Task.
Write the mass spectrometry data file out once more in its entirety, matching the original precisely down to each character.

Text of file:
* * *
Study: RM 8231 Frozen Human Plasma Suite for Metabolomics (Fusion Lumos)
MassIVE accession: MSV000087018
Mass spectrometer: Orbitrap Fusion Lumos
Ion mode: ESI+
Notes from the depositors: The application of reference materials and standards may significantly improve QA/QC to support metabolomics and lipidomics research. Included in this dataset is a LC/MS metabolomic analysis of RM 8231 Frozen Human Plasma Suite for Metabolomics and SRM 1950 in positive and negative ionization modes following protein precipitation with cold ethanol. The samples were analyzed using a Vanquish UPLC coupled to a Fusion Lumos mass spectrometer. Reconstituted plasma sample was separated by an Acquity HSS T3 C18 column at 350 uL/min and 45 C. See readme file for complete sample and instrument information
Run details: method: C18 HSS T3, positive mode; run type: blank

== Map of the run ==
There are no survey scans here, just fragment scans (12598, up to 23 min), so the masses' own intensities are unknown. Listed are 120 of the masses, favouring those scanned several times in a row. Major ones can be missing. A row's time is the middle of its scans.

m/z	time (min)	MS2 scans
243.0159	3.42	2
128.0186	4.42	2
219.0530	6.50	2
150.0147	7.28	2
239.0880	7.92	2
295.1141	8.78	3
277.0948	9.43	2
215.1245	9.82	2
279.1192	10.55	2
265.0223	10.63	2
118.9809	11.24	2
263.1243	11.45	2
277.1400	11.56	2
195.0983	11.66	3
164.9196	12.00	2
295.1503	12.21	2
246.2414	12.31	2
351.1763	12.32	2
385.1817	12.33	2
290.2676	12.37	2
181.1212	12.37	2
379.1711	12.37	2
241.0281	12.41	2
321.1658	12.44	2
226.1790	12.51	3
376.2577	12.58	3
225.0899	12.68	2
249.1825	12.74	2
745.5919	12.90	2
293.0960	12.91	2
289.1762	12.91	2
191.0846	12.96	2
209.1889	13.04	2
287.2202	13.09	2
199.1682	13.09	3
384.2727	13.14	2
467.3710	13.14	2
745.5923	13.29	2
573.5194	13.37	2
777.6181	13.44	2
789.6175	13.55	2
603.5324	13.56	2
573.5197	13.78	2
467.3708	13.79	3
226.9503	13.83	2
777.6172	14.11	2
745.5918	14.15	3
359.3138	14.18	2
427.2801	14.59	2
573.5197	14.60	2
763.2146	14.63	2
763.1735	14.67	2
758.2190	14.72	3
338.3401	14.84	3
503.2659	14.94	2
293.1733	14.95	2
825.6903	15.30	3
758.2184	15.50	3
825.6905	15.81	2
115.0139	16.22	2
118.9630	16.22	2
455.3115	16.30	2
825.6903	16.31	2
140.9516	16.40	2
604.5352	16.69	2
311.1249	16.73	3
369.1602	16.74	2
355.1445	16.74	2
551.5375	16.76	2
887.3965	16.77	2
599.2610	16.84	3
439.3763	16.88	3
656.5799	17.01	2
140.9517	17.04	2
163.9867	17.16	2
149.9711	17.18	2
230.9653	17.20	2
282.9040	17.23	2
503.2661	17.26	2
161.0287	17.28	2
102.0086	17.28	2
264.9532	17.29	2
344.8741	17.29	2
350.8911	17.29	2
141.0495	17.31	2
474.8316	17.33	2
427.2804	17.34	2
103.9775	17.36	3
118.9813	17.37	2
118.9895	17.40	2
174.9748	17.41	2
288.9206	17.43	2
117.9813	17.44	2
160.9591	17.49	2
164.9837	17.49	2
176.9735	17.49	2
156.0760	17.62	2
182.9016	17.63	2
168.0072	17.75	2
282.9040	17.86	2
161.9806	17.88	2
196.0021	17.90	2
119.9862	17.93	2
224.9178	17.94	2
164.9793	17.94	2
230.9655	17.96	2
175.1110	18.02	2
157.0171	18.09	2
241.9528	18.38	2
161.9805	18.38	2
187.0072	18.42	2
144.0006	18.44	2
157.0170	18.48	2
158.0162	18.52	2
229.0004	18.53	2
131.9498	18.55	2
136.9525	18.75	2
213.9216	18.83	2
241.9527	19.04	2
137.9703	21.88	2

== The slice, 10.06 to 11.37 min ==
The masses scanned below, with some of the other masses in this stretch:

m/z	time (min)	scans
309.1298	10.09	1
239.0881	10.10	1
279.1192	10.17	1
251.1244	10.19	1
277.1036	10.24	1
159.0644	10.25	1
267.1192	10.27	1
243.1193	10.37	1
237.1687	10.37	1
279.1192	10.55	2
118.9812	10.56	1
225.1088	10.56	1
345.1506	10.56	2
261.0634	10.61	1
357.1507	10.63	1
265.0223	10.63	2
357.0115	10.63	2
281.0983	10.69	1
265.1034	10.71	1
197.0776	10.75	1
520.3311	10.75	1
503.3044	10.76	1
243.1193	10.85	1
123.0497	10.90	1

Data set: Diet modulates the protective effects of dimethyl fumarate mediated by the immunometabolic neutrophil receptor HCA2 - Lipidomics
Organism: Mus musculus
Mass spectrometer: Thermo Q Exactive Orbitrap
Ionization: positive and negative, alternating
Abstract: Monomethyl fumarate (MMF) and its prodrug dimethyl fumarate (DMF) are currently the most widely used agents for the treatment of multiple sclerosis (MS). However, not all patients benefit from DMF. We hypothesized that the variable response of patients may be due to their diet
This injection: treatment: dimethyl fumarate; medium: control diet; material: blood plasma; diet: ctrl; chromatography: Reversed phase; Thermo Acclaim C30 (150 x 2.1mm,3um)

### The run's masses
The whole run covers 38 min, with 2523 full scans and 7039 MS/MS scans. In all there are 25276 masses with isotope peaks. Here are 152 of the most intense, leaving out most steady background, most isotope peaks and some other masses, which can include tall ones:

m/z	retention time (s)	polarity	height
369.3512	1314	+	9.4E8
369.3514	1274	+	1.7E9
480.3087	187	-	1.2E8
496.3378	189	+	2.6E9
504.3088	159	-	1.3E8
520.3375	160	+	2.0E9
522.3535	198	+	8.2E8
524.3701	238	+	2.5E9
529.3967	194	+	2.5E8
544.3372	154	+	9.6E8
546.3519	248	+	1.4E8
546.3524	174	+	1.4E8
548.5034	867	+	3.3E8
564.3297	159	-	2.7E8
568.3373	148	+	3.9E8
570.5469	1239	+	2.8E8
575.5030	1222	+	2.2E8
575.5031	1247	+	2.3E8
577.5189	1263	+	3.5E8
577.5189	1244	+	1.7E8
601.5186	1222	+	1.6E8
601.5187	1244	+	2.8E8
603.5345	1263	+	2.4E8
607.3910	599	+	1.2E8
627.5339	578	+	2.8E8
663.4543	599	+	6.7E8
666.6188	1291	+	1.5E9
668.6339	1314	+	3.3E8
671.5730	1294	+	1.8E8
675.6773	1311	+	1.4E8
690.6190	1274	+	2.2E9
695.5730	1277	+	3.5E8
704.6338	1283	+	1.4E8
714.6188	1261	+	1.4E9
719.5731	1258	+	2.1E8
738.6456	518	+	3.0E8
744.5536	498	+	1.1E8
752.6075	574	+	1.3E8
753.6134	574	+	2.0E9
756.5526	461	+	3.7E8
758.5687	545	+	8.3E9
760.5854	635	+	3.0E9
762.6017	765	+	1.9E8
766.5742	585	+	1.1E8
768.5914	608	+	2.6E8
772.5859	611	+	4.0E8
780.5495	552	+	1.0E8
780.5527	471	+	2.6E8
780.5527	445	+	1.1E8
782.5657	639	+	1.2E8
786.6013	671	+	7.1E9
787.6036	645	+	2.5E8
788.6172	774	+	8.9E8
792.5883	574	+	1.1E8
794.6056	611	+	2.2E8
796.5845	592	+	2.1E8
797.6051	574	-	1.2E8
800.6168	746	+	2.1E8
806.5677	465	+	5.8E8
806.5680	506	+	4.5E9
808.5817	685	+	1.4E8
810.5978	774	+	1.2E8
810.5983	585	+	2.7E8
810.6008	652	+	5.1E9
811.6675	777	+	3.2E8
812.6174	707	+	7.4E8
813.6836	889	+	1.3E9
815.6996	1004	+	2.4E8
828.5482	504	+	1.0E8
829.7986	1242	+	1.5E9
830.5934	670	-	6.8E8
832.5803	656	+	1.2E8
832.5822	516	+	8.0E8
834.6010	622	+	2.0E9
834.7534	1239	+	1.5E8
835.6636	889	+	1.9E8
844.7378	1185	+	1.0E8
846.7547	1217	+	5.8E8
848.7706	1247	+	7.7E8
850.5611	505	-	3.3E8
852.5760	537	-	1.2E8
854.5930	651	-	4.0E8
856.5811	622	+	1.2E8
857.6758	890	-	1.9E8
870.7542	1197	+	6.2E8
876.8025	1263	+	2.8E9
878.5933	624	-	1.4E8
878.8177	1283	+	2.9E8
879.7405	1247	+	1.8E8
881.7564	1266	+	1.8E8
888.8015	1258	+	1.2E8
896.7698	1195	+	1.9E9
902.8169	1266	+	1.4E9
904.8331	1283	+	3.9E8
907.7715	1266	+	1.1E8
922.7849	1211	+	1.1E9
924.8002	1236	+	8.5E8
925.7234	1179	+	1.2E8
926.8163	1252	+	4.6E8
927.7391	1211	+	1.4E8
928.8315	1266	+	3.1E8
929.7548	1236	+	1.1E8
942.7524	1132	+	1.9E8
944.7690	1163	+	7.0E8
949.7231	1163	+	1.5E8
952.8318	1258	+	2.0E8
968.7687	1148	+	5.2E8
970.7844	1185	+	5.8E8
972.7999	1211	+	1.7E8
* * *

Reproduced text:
Study: RM 8231 Frozen Human Plasma Suite for Metabolomics (Fusion Lumos)
MassIVE accession: MSV000087018
Mass spectrometer: Orbitrap Fusion Lumos
Ion mode: ESI+
Notes from the depositors: The application of reference materials and standards may significantly improve QA/QC to support metabolomics and lipidomics research. Included in this dataset is a LC/MS metabolomic analysis of RM 8231 Frozen Human Plasma Suite for Metabolomics and SRM 1950 in positive and negative ionization modes following protein precipitation with cold ethanol. The samples were analyzed using a Vanquish UPLC coupled to a Fusion Lumos mass spectrometer. Reconstituted plasma sample was separated by an Acquity HSS T3 C18 column at 350 uL/min and 45 C. See readme file for complete sample and instrument information
Run details: method: C18 HSS T3, positive mode; run type: blank

== Map of the run ==
There are no survey scans here, just fragment scans (12598, up to 23 min), so the masses' own intensities are unknown. Listed are 120 of the masses, favouring those scanned several times in a row. Major ones can be missing. A row's time is the middle of its scans.

m/z	time (min)	MS2 scans
243.0159	3.42	2
128.0186	4.42	2
219.0530	6.50	2
150.0147	7.28	2
239.0880	7.92	2
295.1141	8.78	3
277.0948	9.43	2
215.1245	9.82	2
279.1192	10.55	2
265.0223	10.63	2
118.9809	11.24	2
263.1243	11.45	2
277.1400	11.56	2
195.0983	11.66	3
164.9196	12.00	2
295.1503	12.21	2
246.2414	12.31	2
351.1763	12.32	2
385.1817	12.33	2
290.2676	12.37	2
181.1212	12.37	2
379.1711	12.37	2
241.0281	12.41	2
321.1658	12.44	2
226.1790	12.51	3
376.2577	12.58	3
225.0899	12.68	2
249.1825	12.74	2
745.5919	12.90	2
293.0960	12.91	2
289.1762	12.91	2
191.0846	12.96	2
209.1889	13.04	2
287.2202	13.09	2
199.1682	13.09	3
384.2727	13.14	2
467.3710	13.14	2
745.5923	13.29	2
573.5194	13.37	2
777.6181	13.44	2
789.6175	13.55	2
603.5324	13.56	2
573.5197	13.78	2
467.3708	13.79	3
226.9503	13.83	2
777.6172	14.11	2
745.5918	14.15	3
359.3138	14.18	2
427.2801	14.59	2
573.5197	14.60	2
763.2146	14.63	2
763.1735	14.67	2
758.2190	14.72	3
338.3401	14.84	3
503.2659	14.94	2
293.1733	14.95	2
825.6903	15.30	3
758.2184	15.50	3
825.6905	15.81	2
115.0139	16.22	2
118.9630	16.22	2
455.3115	16.30	2
825.6903	16.31	2
140.9516	16.40	2
604.5352	16.69	2
311.1249	16.73	3
369.1602	16.74	2
355.1445	16.74	2
551.5375	16.76	2
887.3965	16.77	2
599.2610	16.84	3
439.3763	16.88	3
656.5799	17.01	2
140.9517	17.04	2
163.9867	17.16	2
149.9711	17.18	2
230.9653	17.20	2
282.9040	17.23	2
503.2661	17.26	2
161.0287	17.28	2
102.0086	17.28	2
264.9532	17.29	2
344.8741	17.29	2
350.8911	17.29	2
141.0495	17.31	2
474.8316	17.33	2
427.2804	17.34	2
103.9775	17.36	3
118.9813	17.37	2
118.9895	17.40	2
174.9748	17.41	2
288.9206	17.43	2
117.9813	17.44	2
160.9591	17.49	2
164.9837	17.49	2
176.9735	17.49	2
156.0760	17.62	2
182.9016	17.63	2
168.0072	17.75	2
282.9040	17.86	2
161.9806	17.88	2
196.0021	17.90	2
119.9862	17.93	2
224.9178	17.94	2
164.9793	17.94	2
230.9655	17.96	2
175.1110	18.02	2
157.0171	18.09	2
241.9528	18.38	2
161.9805	18.38	2
187.0072	18.42	2
144.0006	18.44	2
157.0170	18.48	2
158.0162	18.52	2
229.0004	18.53	2
131.9498	18.55	2
136.9525	18.75	2
213.9216	18.83	2
241.9527	19.04	2
137.9703	21.88	2

== The slice, 10.06 to 11.37 min ==
The masses scanned below, with some of the other masses in this stretch:

m/z	time (min)	scans
309.1298	10.09	1
239.0881	10.10	1
279.1192	10.17	1
251.1244	10.19	1
277.1036	10.24	1
159.0644	10.25	1
267.1192	10.27	1
243.1193	10.37	1
237.1687	10.37	1
279.1192	10.55	2
118.9812	10.56	1
225.1088	10.56	1
345.1506	10.56	2
261.0634	10.61	1
357.1507	10.63	1
265.0223	10.63	2
357.0115	10.63	2
281.0983	10.69	1
265.1034	10.71	1
197.0776	10.75	1
520.3311	10.75	1
503.3044	10.76	1
243.1193	10.85	1
123.0497	10.90	1

Data set: Diet modulates the protective effects of dimethyl fumarate mediated by the immunometabolic neutrophil receptor HCA2 - Lipidomics
Organism: Mus musculus
Mass spectrometer: Thermo Q Exactive Orbitrap
Ionization: positive and negative, alternating
Abstract: Monomethyl fumarate (MMF) and its prodrug dimethyl fumarate (DMF) are currently the most widely used agents for the treatment of multiple sclerosis (MS). However, not all patients benefit from DMF. We hypothesized that the variable response of patients may be due to their diet
This injection: treatment: dimethyl fumarate; medium: control diet; material: blood plasma; diet: ctrl; chromatography: Reversed phase; Thermo Acclaim C30 (150 x 2.1mm,3um)

### The run's masses
The whole run covers 38 min, with 2523 full scans and 7039 MS/MS scans. In all there are 25276 masses with isotope peaks. Here are 152 of the most intense, leaving out most steady background, most isotope peaks and some other masses, which can include tall ones:

m/z	retention time (s)	polarity	height
369.3512	1314	+	9.4E8
369.3514	1274	+	1.7E9
480.3087	187	-	1.2E8
496.3378	189	+	2.6E9
504.3088	159	-	1.3E8
520.3375	160	+	2.0E9
522.3535	198	+	8.2E8
524.3701	238	+	2.5E9
529.3967	194	+	2.5E8
544.3372	154	+	9.6E8
546.3519	248	+	1.4E8
546.3524	174	+	1.4E8
548.5034	867	+	3.3E8
564.3297	159	-	2.7E8
568.3373	148	+	3.9E8
570.5469	1239	+	2.8E8
575.5030	1222	+	2.2E8
575.5031	1247	+	2.3E8
577.5189	1263	+	3.5E8
577.5189	1244	+	1.7E8
601.5186	1222	+	1.6E8
601.5187	1244	+	2.8E8
603.5345	1263	+	2.4E8
607.3910	599	+	1.2E8
627.5339	578	+	2.8E8
663.4543	599	+	6.7E8
666.6188	1291	+	1.5E9
668.6339	1314	+	3.3E8
671.5730	1294	+	1.8E8
675.6773	1311	+	1.4E8
690.6190	1274	+	2.2E9
695.5730	1277	+	3.5E8
704.6338	1283	+	1.4E8
714.6188	1261	+	1.4E9
719.5731	1258	+	2.1E8
738.6456	518	+	3.0E8
744.5536	498	+	1.1E8
752.6075	574	+	1.3E8
753.6134	574	+	2.0E9
756.5526	461	+	3.7E8
758.5687	545	+	8.3E9
760.5854	635	+	3.0E9
762.6017	765	+	1.9E8
766.5742	585	+	1.1E8
768.5914	608	+	2.6E8
772.5859	611	+	4.0E8
780.5495	552	+	1.0E8
780.5527	471	+	2.6E8
780.5527	445	+	1.1E8
782.5657	639	+	1.2E8
786.6013	671	+	7.1E9
787.6036	645	+	2.5E8
788.6172	774	+	8.9E8
792.5883	574	+	1.1E8
794.6056	611	+	2.2E8
796.5845	592	+	2.1E8
797.6051	574	-	1.2E8
800.6168	746	+	2.1E8
806.5677	465	+	5.8E8
806.5680	506	+	4.5E9
808.5817	685	+	1.4E8
810.5978	774	+	1.2E8
810.5983	585	+	2.7E8
810.6008	652	+	5.1E9
811.6675	777	+	3.2E8
812.6174	707	+	7.4E8
813.6836	889	+	1.3E9
815.6996	1004	+	2.4E8
828.5482	504	+	1.0E8
829.7986	1242	+	1.5E9
830.5934	670	-	6.8E8
832.5803	656	+	1.2E8
832.5822	516	+	8.0E8
834.6010	622	+	2.0E9
834.7534	1239	+	1.5E8
835.6636	889	+	1.9E8
844.7378	1185	+	1.0E8
846.7547	1217	+	5.8E8
848.7706	1247	+	7.7E8
850.5611	505	-	3.3E8
852.5760	537	-	1.2E8
854.5930	651	-	4.0E8
856.5811	622	+	1.2E8
857.6758	890	-	1.9E8
870.7542	1197	+	6.2E8
876.8025	1263	+	2.8E9
878.5933	624	-	1.4E8
878.8177	1283	+	2.9E8
879.7405	1247	+	1.8E8
881.7564	1266	+	1.8E8
888.8015	1258	+	1.2E8
896.7698	1195	+	1.9E9
902.8169	1266	+	1.4E9
904.8331	1283	+	3.9E8
907.7715	1266	+	1.1E8
922.7849	1211	+	1.1E9
924.8002	1236	+	8.5E8
925.7234	1179	+	1.2E8
926.8163	1252	+	4.6E8
927.7391	1211	+	1.4E8
928.8315	1266	+	3.1E8
929.7548	1236	+	1.1E8
942.7524	1132	+	1.9E8
944.7690	1163	+	7.0E8
949.7231	1163	+	1.5E8
952.8318	1258	+	2.0E8
968.7687	1148	+	5.2E8
970.7844	1185	+	5.8E8
972.7999	1211	+	1.7E8